A Night to Remember at the Oscars

On March 4, the Dolby Theatre in Los Angeles held the 90th Academy Awards, which was hosted by late night television host Jimmy Kimmel.  Kimmel opened the Oscars ceremony with a monologue that called out several nominees, such as Jordan Peele, Timothee Chalamet and Margot Robbie.  He additionally made jokes and remarks about last year’s Oscar envelope mix-up, President Trump and Mike Pence, and about how “clueless” Hollywood is about women.  

Kimmel then proceeded to discuss the large amount of sexual harassment claims in the past year, the #MeToo and #Time’sUp movements, and how positive change is currently taking place for women and African Americans, through movies like “Wonder Woman” and “Black Panther.”

 “We can’t let bad behavior slide anymore, said Kimmel, challenging the entertainment industry. “The world is watching us.”

 After Kimmel’s monologue, a black-and-white video displayed Hollywood celebrities like Mel Gibson and Harvey Weinstein, to follow up on celebrities’ sexual harassment in the workplace.  

The stage was decorated by Derek McLane who used 45 million crystals to represent each era in the history of movie making.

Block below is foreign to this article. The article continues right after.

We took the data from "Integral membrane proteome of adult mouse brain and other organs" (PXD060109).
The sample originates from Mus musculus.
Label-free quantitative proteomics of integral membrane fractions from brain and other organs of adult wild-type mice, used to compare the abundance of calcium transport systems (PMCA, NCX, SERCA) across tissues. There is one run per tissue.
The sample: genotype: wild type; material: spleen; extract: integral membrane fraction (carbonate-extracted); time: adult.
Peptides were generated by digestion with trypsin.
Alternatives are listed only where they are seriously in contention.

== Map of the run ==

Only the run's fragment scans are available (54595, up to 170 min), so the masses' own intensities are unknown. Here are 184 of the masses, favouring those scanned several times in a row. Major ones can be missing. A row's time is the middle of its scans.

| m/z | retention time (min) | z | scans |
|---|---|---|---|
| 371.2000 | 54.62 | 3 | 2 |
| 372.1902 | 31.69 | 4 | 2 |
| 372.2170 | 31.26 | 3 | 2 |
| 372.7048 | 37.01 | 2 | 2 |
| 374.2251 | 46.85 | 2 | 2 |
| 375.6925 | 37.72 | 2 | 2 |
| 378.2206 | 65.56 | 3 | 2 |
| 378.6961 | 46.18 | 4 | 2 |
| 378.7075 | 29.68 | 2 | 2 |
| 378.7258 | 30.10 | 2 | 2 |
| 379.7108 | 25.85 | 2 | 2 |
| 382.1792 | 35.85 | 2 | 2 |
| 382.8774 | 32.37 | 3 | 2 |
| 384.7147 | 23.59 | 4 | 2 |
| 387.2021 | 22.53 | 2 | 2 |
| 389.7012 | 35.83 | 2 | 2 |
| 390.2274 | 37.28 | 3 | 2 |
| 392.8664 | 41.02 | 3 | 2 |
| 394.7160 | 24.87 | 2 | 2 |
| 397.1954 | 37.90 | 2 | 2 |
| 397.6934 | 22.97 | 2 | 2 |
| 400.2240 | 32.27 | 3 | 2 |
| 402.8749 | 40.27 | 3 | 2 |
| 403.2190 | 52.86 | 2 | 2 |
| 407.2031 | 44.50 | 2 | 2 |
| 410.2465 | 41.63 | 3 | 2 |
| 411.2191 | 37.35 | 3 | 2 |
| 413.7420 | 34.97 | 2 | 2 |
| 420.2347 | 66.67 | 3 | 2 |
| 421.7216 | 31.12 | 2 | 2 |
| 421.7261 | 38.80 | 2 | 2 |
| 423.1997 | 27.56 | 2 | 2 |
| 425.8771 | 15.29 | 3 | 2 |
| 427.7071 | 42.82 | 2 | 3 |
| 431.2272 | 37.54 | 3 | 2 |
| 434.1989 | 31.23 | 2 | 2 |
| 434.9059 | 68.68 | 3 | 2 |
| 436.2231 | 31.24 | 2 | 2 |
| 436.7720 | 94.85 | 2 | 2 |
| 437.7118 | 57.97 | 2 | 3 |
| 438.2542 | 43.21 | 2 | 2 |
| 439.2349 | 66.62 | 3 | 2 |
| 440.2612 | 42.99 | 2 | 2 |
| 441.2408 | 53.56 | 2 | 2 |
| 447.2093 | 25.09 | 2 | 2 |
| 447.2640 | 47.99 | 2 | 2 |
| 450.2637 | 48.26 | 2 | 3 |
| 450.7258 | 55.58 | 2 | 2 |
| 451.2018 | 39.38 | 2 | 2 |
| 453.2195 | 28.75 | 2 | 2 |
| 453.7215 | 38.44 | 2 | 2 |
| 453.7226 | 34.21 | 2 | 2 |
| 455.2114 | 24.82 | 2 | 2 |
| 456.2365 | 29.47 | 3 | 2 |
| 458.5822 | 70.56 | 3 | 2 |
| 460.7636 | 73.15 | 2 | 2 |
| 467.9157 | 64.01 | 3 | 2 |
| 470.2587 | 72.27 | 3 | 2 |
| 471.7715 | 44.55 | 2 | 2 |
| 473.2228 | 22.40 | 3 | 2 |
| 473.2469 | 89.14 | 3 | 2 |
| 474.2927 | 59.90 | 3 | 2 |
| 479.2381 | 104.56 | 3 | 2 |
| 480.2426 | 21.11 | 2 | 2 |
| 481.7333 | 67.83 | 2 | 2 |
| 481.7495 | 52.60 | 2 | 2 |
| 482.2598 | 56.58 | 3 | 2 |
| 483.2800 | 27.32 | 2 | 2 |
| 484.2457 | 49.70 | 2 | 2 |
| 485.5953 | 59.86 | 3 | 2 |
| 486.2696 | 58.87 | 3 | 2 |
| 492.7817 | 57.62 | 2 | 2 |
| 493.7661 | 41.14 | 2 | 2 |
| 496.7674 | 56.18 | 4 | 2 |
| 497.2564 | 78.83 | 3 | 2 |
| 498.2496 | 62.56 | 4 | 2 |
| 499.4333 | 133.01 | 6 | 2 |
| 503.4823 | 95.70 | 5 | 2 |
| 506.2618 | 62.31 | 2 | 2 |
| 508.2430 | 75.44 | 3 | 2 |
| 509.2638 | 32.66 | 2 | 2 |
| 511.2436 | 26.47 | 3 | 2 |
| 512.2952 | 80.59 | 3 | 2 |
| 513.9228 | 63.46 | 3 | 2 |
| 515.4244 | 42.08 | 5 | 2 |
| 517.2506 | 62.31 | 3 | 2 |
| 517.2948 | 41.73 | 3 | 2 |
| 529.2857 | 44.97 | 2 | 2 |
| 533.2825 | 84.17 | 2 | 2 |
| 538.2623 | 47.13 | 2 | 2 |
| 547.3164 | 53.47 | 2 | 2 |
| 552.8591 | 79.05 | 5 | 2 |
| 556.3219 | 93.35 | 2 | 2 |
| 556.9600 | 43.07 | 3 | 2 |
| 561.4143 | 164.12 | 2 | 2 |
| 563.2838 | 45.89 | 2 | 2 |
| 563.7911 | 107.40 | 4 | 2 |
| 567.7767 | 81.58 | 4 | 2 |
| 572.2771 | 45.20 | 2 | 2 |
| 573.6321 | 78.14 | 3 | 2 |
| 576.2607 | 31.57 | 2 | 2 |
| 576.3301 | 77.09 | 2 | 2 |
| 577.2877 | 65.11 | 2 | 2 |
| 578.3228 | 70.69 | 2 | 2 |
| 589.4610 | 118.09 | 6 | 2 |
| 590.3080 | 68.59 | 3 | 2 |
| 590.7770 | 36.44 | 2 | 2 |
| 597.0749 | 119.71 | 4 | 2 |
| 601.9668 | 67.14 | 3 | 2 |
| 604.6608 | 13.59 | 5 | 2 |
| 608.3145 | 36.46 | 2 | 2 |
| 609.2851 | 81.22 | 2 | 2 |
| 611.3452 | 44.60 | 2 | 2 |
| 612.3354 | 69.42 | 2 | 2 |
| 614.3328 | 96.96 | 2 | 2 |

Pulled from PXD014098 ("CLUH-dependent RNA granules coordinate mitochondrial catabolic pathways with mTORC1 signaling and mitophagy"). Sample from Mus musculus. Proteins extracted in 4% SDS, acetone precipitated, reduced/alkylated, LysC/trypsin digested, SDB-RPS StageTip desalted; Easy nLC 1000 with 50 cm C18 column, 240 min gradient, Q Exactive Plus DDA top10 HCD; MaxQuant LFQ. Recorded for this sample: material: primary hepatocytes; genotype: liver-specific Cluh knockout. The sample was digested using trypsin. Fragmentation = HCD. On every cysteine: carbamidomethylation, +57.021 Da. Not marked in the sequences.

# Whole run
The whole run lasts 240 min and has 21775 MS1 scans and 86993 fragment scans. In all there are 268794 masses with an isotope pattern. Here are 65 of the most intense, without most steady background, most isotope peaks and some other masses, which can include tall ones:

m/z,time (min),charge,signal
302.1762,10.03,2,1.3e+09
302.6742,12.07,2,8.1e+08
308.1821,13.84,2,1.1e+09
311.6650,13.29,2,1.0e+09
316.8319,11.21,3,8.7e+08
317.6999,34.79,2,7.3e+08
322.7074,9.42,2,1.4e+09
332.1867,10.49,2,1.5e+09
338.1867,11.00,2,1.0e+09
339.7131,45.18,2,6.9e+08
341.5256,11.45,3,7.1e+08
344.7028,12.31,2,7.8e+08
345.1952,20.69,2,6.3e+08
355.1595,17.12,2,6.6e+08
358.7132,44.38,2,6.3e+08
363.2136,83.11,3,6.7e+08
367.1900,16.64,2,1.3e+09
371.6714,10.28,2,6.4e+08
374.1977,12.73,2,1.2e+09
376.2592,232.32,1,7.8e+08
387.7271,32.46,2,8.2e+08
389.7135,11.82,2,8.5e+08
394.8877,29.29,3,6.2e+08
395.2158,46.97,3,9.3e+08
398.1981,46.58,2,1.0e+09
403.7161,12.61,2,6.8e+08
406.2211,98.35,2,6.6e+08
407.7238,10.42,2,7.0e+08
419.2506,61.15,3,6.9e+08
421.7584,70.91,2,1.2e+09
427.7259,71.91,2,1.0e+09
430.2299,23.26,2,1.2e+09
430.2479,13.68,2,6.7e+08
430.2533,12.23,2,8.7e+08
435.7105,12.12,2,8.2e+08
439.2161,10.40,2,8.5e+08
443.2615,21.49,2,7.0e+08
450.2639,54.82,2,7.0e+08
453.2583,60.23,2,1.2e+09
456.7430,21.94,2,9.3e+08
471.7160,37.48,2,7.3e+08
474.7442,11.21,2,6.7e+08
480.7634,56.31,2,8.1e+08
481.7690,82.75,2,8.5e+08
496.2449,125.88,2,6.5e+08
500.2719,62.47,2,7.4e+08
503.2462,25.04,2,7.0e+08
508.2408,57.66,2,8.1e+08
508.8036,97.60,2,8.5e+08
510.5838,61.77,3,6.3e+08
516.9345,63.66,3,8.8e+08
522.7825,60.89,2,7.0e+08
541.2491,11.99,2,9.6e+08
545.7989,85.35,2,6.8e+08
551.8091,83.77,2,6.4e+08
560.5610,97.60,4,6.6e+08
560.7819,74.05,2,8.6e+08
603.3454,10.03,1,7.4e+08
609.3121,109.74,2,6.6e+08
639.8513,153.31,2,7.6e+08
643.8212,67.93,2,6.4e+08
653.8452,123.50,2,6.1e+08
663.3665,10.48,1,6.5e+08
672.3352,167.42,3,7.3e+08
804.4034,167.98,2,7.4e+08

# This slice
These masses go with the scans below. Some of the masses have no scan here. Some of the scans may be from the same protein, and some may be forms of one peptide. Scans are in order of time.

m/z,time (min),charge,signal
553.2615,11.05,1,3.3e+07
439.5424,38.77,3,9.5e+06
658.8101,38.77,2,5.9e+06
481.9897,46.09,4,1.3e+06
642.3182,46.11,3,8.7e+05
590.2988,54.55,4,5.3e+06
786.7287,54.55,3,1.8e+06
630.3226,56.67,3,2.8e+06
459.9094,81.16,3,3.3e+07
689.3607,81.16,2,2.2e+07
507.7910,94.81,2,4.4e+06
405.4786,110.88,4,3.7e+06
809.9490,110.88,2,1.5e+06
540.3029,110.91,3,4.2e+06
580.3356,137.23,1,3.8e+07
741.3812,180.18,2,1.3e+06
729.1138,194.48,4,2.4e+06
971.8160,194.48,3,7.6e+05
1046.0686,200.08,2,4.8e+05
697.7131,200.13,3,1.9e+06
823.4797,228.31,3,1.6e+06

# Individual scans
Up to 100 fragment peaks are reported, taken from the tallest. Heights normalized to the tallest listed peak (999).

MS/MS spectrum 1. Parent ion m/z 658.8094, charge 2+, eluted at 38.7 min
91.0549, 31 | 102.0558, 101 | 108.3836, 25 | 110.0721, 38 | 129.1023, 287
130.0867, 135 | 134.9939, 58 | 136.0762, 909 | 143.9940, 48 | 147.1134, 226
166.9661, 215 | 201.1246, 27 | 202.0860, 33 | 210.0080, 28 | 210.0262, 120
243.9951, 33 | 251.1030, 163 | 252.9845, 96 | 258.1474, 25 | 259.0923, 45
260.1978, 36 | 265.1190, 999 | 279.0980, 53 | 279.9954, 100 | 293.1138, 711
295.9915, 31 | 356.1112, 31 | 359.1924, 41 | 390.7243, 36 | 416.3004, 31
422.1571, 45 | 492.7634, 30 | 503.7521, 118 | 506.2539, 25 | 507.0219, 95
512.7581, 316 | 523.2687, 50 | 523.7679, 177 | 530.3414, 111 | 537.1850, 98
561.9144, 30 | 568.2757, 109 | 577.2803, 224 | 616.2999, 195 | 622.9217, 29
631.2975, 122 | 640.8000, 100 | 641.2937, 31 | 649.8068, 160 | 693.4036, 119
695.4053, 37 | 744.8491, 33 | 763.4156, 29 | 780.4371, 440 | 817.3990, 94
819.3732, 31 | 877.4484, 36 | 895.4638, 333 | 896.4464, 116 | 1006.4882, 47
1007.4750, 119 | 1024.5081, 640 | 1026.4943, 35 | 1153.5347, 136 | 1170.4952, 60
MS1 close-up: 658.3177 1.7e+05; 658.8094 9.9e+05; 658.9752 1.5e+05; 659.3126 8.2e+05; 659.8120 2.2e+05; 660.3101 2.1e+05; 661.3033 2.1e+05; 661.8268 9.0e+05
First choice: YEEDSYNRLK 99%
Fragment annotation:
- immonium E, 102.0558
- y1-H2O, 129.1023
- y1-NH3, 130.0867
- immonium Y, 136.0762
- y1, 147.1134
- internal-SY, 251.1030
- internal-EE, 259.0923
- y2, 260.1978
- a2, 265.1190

The night consisted of musical performances throughout the show, from songs that were nominated themselves to songs from nominated films.

In addition to Pixar’s “Coco” winning Best Animated Feature, the film won Best Song for “Remember Me.”  The song was written by Robert Lopez and Kristen Anderson-Lopez. Anderson-Lopez also wrote Frozen’s “Let It Go.”  The award-winning single was performed by actor Gael Garcia Bernal, R&B singer Miguel and singer Natalie LaFourcade, while being accompanied by a string of guitars and Mexican folk dancers.  

History was made when Daniela Vega, the first openly transgender woman presenter in Oscars history, introduced Sufjan Steven’s performance of “Mystery of Love” from Luca Guadagnino’s, “Call Me By Your Name.” Stevens rose from the ground at the beginning of the song, alongside St Vincent, Chris Thile and Moses Sumney.

In addition, rapper Common and Andra Day performed “Stand Up for Something” from “Marshall,” with a powerful call to action towards the end of the song. They were joined on stage by 10 activists, including Bana Alabed, Cecile Richards of Planned Parenthood, civil rights activist Dolores Huerta, an eight-year-old Syrian refugee who tweeted about Aleppo, and a transgender activist.  

“This Is Me” from “The Greatest Showman” scored a performance spot at the Oscars, which was performed by actor Keala Settle and co-written by Benj Pasek and Justin Paul.

The winners of the Oscars follow:

 

Kylie Buckfire